Many of our blogs encourage people to keep their cat indoors at all times. This is largely for the simple reason that it is just safer and healthier for them to do so. Being allowed to wander outside exposes cats to all sorts of bacteria, diseases, and traumatic situations that they would be better off avoiding. However, do the same principles apply if you were to walk with your cat outside on a leash? Here are some of the things to consider before you prance out in the great outdoors with your pretty kitty.
Pre-walking Considerations for Cat Owners
What is your cat’s temperament? Is your cat pretty predictable and steady when it comes to stimulations like noises, new toys or items around the house? How does she react when a stranger comes over? Is she defensive, meowing loudly, even scratching or hissing at anything unfamiliar? Is she skittish and inclined to race away to the nearest corner, or does the cat slowly approach new people or new things and check them out? How your cat reacts to unfamiliar things will be very telling when it comes to how they might behave outside.
How does the cat interact with potential prey? Is the kitty parked forever at your front window, chattering away at the birds before pouncing in frustration on the nearby pillows? When she baits and tackles the toy mouse, does she rip it to shreds, or chew on it until the toy is unrecognizable? Or is the cat playful and giddy as a hunter, but seems to lose interest after a while a move on? Some cats that lash out in aggression in their homes might just not be getting the exercise they need, and would function much better as a pet if they were to have regular walks. If you are in doubt about your cat’s behavior, start by going on small strolls before ending up at a busy park.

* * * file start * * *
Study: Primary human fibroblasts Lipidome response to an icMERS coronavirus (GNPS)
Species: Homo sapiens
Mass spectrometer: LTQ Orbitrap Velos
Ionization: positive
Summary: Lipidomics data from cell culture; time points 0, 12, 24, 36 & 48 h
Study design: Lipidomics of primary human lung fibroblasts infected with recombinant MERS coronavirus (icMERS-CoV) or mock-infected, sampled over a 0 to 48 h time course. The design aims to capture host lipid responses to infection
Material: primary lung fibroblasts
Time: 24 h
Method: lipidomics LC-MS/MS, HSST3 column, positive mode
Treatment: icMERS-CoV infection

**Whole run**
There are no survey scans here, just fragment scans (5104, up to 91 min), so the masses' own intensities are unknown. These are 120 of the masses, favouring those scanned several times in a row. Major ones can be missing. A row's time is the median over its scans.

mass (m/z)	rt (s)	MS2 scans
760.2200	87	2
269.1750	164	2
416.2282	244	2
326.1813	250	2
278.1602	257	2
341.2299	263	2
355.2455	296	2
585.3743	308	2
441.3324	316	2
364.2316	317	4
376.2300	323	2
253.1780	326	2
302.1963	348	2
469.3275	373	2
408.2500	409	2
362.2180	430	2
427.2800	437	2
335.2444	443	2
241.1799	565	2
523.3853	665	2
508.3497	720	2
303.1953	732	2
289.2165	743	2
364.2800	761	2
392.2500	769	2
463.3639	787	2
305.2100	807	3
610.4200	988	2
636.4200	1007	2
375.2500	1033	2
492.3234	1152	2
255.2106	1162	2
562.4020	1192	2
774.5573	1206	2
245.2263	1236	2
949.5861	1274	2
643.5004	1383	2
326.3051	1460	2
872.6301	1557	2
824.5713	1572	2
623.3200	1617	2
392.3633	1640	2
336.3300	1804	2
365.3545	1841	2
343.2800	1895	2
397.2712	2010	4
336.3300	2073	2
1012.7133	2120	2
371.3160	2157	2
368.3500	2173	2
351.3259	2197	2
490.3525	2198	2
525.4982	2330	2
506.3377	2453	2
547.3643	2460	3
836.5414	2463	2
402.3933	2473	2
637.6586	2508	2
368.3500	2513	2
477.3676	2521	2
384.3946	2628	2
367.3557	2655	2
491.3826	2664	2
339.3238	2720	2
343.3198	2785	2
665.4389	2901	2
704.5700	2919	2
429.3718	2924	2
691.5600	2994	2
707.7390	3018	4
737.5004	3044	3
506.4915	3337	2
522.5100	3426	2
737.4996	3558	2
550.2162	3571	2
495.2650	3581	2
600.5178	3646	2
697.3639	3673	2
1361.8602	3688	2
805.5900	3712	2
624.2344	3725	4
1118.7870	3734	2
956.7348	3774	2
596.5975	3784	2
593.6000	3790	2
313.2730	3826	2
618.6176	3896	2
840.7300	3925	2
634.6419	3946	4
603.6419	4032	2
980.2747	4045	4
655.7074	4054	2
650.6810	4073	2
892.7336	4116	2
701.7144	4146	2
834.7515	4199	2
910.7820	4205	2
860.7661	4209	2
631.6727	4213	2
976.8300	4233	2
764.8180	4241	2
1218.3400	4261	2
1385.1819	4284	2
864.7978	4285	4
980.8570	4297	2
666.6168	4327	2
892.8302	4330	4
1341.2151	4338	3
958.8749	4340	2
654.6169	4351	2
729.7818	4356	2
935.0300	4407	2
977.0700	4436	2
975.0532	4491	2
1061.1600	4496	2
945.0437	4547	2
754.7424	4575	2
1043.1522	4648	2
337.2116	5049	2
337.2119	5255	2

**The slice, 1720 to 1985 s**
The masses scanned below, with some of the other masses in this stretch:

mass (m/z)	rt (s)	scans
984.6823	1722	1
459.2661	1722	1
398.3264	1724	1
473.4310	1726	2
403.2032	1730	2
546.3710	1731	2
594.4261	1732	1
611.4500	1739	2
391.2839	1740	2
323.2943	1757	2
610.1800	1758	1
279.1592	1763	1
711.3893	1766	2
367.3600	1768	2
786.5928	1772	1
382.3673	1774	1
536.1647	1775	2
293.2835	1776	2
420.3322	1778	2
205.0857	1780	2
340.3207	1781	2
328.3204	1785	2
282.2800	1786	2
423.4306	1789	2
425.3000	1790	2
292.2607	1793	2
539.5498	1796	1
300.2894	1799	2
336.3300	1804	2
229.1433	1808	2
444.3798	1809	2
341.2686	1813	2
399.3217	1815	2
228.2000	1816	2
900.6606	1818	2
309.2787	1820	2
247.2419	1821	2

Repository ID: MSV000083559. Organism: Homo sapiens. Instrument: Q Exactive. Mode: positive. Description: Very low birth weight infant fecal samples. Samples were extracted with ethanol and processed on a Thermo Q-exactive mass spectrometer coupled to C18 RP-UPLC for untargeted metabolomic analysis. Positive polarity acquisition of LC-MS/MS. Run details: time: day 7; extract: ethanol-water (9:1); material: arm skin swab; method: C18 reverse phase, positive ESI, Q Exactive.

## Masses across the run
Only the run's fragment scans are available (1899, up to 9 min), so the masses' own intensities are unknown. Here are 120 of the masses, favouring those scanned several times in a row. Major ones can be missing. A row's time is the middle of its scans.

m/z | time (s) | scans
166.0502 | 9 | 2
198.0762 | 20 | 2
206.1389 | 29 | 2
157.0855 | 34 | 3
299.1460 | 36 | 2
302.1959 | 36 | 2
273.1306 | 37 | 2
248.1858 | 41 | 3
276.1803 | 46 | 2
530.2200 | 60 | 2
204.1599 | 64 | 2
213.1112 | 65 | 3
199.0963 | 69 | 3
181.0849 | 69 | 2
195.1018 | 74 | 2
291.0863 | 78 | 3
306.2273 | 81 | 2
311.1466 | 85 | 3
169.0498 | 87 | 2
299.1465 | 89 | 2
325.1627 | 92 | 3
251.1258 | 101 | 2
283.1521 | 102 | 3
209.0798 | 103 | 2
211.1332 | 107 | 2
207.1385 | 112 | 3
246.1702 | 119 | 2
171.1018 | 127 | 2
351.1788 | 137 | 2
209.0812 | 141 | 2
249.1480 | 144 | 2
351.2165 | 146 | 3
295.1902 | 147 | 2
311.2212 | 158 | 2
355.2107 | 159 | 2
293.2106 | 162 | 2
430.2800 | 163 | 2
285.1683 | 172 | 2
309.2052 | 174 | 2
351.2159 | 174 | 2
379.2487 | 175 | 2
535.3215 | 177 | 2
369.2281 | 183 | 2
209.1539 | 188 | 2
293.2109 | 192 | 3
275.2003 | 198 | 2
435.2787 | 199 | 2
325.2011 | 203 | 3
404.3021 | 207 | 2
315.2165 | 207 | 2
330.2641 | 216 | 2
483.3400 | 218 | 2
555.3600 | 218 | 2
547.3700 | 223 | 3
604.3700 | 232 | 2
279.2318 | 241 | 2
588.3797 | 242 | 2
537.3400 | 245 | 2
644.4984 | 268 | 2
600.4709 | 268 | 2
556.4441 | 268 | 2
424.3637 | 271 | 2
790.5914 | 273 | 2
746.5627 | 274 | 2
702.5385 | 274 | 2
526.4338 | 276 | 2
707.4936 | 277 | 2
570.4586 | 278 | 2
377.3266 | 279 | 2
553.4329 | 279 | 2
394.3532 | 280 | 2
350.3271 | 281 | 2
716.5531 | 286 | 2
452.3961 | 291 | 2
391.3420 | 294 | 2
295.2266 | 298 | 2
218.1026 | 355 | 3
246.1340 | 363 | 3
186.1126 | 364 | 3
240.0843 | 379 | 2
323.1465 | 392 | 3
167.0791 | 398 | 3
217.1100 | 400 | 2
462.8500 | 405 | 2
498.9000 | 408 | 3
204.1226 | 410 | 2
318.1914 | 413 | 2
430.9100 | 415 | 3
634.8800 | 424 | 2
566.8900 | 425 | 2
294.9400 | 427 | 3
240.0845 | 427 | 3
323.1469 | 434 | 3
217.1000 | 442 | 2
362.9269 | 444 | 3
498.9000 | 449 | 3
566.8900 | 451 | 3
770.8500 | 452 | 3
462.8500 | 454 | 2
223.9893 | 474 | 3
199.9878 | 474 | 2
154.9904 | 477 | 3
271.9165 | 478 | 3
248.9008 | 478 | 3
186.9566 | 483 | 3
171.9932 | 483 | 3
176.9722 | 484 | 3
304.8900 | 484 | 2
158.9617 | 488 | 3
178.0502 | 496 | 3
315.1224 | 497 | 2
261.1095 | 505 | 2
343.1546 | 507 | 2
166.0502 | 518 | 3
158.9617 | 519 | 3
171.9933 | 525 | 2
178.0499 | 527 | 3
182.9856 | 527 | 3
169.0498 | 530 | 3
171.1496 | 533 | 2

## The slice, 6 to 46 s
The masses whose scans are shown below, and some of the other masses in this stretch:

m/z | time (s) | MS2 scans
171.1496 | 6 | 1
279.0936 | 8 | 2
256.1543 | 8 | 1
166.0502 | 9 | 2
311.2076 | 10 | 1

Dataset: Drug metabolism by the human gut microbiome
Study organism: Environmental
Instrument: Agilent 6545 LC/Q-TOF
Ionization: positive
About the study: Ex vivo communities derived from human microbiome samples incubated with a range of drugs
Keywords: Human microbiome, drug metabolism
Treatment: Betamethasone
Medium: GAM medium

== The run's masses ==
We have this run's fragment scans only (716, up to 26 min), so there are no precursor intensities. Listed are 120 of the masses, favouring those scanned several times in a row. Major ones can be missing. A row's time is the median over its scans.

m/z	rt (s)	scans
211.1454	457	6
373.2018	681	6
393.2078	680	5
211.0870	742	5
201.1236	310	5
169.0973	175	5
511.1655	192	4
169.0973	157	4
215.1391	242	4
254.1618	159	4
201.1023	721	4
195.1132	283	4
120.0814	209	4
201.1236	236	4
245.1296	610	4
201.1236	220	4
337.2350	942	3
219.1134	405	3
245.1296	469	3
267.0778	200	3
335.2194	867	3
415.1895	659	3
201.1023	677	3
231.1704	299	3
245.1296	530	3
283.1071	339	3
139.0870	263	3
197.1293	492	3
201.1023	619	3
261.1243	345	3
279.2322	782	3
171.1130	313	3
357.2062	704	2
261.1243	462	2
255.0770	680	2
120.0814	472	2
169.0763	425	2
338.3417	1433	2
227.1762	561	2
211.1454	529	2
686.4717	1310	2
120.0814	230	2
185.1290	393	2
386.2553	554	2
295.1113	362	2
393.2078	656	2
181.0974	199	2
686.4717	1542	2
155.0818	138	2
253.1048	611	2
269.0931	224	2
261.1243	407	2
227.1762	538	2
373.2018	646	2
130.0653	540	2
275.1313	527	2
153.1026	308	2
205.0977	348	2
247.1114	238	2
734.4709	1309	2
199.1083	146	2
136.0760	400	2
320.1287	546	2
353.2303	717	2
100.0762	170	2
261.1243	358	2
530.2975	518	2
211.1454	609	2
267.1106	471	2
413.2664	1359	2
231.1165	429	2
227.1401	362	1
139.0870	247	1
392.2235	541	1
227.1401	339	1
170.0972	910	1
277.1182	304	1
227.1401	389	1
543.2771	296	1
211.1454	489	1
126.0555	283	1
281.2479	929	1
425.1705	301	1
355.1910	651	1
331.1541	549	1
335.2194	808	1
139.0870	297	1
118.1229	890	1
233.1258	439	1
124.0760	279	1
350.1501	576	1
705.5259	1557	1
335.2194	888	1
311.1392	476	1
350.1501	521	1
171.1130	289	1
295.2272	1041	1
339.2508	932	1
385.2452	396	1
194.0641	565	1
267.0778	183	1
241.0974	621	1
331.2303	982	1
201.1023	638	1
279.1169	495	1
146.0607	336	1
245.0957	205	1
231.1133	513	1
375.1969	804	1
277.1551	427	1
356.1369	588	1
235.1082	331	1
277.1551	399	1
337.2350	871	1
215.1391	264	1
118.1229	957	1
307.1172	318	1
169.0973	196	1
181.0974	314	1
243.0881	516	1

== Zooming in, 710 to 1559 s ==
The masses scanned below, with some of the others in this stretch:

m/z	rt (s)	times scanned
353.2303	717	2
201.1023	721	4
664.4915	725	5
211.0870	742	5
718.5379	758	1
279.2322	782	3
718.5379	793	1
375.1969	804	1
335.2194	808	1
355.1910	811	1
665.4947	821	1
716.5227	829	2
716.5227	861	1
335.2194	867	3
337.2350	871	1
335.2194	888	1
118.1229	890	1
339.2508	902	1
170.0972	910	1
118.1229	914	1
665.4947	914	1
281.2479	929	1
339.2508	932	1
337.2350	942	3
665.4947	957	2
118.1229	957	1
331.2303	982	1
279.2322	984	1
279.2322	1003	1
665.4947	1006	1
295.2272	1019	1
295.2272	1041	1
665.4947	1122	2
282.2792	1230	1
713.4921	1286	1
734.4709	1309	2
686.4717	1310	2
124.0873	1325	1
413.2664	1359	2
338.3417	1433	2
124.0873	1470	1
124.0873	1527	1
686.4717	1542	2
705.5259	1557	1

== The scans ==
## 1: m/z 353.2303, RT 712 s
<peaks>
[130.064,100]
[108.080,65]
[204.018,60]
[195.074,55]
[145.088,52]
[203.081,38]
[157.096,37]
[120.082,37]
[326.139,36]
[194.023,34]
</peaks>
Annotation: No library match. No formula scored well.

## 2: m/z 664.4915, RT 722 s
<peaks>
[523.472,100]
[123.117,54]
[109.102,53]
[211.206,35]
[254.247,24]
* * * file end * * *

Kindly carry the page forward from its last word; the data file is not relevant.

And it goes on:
Do you have the right tools for the outing? Using your Yorkie’s retractable leash just won’t cut it if you are hoping to walk your cat. Felines are clever, stealthy and have incredibly flexible spines, making them surprisingly adept at slipping out of nooses. A walking jacket or harness made for cats is not only much more secure and comfortable, but it is less of a choking hazard, should your cat jump suddenly up on a tree or bench and lose her footing.
What is your expectation and agenda? Are you looking for a short little jaunt and creative way to explore a new space, such as a park or large lawn somewhere? If you are planning to go a far distance, moving quickly, and without distraction, then maybe cat-walking isn’t for you. Once outside in a new place, a kitty will be bombarded with new scents, sounds, and sights all of which may take some getting used to. Something could startle them, or cause them to panic. Be willing to move gradually allowing your cat to acquaint himself with the space, and be prepared with a towel-in-hand to pick him up and carry him home or to the car should his stress level become overwhelming. The point is to have fun with your cat and expand his horizons in a safe manner, without causing him any undue anxiety.